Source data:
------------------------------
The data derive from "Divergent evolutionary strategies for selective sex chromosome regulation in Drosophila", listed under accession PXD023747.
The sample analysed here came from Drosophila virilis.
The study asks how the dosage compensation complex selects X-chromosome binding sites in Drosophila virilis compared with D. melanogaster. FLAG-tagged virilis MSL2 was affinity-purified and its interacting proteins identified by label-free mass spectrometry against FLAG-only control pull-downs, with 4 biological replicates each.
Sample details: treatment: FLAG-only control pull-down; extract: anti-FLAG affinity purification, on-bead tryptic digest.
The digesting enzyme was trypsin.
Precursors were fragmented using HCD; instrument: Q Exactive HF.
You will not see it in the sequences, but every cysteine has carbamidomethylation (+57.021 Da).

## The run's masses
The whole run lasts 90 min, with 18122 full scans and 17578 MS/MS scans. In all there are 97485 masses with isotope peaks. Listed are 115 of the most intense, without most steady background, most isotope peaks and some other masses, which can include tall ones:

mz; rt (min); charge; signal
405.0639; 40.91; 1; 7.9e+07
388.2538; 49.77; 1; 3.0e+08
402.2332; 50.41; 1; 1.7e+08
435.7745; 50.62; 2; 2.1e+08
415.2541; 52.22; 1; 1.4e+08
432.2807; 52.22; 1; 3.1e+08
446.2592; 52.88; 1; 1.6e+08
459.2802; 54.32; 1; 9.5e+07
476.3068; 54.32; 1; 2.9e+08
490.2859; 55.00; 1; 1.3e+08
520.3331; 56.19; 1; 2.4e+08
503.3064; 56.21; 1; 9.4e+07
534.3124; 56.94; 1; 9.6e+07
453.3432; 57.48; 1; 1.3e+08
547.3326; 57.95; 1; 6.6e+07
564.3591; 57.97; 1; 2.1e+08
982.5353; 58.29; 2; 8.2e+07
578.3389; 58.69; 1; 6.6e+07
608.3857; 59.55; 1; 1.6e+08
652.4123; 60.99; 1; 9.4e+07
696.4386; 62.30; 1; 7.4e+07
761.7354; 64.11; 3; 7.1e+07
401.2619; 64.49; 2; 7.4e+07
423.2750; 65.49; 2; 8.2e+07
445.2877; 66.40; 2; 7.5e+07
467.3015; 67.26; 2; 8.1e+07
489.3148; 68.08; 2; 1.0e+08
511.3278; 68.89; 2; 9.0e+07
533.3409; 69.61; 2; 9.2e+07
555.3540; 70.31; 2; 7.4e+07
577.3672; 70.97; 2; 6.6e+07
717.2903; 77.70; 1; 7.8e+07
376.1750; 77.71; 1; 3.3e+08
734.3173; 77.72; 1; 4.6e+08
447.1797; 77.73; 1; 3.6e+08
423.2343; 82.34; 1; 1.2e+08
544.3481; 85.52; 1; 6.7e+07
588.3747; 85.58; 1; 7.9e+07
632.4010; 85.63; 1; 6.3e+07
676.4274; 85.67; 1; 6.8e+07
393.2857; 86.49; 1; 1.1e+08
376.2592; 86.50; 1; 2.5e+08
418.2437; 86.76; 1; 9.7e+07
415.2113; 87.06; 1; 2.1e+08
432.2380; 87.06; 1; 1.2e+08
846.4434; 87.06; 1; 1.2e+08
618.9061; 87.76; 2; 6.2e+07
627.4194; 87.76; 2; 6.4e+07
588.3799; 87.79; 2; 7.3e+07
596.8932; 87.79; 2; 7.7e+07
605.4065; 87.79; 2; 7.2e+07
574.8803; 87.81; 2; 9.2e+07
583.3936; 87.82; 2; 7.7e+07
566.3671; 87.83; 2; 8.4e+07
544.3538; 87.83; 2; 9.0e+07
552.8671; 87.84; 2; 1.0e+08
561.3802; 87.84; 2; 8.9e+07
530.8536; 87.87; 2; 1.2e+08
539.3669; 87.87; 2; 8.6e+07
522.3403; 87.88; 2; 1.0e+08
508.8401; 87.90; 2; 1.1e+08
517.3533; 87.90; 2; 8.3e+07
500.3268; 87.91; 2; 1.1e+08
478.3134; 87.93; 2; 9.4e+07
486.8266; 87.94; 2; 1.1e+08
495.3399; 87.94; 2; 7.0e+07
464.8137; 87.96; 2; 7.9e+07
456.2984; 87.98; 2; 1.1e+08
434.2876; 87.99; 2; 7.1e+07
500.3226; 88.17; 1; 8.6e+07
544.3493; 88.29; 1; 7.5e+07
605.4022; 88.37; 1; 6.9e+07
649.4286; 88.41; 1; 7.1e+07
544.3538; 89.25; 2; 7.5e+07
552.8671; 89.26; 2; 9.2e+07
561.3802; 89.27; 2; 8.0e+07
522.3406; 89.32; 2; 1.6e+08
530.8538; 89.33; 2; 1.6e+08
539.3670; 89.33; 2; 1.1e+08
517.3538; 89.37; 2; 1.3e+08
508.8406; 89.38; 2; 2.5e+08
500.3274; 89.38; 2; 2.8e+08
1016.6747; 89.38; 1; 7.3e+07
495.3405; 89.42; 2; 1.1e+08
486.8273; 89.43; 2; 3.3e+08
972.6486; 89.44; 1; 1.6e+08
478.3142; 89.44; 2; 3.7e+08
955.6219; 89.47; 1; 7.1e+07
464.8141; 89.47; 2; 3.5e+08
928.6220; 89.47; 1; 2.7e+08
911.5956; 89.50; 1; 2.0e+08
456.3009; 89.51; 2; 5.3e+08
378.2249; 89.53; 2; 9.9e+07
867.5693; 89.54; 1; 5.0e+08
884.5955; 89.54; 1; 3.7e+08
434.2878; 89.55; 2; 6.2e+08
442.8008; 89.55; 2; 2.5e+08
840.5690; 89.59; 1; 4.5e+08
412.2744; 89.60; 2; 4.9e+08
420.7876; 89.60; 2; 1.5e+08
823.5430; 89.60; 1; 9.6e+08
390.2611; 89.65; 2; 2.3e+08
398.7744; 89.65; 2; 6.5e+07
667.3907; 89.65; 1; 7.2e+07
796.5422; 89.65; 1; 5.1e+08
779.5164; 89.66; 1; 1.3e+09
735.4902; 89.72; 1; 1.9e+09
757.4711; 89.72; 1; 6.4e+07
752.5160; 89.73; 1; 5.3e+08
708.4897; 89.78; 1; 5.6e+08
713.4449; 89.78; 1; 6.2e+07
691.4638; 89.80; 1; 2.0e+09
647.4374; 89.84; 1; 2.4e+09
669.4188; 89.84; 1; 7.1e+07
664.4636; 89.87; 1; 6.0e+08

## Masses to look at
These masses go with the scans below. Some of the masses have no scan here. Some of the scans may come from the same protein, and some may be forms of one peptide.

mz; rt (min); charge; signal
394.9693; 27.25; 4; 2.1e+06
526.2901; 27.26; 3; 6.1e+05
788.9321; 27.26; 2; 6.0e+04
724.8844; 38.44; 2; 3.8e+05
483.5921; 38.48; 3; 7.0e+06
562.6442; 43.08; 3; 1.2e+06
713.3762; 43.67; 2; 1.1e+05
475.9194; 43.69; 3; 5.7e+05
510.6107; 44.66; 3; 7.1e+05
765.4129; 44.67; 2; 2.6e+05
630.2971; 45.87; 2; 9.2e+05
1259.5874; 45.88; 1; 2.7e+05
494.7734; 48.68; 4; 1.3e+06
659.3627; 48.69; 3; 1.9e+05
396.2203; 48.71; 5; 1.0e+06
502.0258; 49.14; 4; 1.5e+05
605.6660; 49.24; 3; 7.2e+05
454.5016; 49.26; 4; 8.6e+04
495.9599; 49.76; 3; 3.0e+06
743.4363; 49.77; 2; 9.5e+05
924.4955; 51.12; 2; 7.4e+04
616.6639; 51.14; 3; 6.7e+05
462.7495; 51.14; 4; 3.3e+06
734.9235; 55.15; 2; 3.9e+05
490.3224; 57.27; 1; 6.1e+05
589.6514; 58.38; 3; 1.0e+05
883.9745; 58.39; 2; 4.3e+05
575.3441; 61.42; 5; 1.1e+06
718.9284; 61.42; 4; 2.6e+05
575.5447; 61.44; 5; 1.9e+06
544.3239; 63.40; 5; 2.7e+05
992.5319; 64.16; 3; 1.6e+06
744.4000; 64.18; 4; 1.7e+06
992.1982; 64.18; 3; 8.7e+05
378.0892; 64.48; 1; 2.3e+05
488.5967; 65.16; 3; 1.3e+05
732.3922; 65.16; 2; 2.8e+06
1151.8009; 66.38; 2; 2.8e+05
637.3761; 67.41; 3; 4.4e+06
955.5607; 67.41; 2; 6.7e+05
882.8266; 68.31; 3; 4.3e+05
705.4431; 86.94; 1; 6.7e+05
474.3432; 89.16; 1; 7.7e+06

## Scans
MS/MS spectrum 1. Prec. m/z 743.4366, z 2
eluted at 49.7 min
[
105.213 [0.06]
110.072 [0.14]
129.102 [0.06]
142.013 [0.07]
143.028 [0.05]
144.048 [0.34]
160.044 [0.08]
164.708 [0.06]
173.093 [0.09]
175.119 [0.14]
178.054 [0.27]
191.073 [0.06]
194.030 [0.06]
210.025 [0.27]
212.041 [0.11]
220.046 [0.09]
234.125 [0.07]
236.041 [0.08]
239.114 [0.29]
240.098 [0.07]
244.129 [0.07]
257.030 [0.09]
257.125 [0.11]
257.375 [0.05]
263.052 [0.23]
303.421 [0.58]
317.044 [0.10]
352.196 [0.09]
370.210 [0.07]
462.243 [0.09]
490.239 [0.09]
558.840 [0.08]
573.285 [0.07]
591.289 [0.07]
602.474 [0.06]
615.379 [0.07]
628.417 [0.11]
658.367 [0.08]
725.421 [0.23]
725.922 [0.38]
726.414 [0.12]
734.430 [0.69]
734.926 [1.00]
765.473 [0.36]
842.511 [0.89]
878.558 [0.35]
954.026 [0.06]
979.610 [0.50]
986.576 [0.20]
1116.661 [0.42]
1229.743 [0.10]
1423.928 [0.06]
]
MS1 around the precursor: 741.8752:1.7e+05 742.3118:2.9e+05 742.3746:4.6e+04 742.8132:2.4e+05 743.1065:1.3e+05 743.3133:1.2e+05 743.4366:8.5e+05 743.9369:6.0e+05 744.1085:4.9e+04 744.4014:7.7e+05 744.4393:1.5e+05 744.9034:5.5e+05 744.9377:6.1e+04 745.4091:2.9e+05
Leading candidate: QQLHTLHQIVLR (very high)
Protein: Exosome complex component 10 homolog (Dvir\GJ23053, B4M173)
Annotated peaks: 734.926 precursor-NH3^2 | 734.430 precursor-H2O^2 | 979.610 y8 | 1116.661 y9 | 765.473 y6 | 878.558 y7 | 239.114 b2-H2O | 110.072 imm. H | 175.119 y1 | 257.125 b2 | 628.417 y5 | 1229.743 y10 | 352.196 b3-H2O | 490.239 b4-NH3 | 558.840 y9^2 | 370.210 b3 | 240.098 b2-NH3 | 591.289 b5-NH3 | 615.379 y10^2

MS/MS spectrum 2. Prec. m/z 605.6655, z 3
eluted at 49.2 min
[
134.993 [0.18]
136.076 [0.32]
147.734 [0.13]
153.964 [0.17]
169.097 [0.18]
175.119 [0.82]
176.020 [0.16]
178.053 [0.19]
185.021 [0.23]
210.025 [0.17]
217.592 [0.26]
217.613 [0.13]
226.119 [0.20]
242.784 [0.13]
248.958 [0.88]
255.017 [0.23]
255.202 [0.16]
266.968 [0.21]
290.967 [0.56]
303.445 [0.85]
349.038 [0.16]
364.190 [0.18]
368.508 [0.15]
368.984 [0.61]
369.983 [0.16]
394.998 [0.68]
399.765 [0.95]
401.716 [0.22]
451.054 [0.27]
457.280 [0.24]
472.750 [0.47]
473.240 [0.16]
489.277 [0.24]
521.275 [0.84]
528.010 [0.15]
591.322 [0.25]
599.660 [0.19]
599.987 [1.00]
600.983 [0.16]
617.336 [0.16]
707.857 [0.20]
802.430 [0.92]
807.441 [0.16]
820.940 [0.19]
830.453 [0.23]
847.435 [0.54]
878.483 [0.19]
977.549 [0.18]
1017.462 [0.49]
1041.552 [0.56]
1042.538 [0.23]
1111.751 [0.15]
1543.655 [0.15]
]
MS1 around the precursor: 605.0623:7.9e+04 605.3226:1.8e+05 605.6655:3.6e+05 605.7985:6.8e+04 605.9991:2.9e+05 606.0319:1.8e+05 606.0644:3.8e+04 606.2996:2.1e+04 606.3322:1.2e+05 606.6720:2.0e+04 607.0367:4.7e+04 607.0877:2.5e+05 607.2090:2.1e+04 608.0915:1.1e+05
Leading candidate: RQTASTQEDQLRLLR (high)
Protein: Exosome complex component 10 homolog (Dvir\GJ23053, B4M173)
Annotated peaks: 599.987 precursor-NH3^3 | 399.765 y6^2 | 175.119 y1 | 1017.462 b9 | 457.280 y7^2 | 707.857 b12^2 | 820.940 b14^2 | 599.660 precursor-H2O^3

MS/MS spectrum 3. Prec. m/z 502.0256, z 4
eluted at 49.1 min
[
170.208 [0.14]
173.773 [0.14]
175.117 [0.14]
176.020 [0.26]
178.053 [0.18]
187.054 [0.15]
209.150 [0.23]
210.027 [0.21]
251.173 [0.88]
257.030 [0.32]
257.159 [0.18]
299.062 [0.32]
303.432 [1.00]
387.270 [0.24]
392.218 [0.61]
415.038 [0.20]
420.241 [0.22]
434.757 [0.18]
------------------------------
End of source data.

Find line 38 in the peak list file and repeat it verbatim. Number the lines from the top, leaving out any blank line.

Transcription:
511.3278; 68.89; 2; 9.0e+07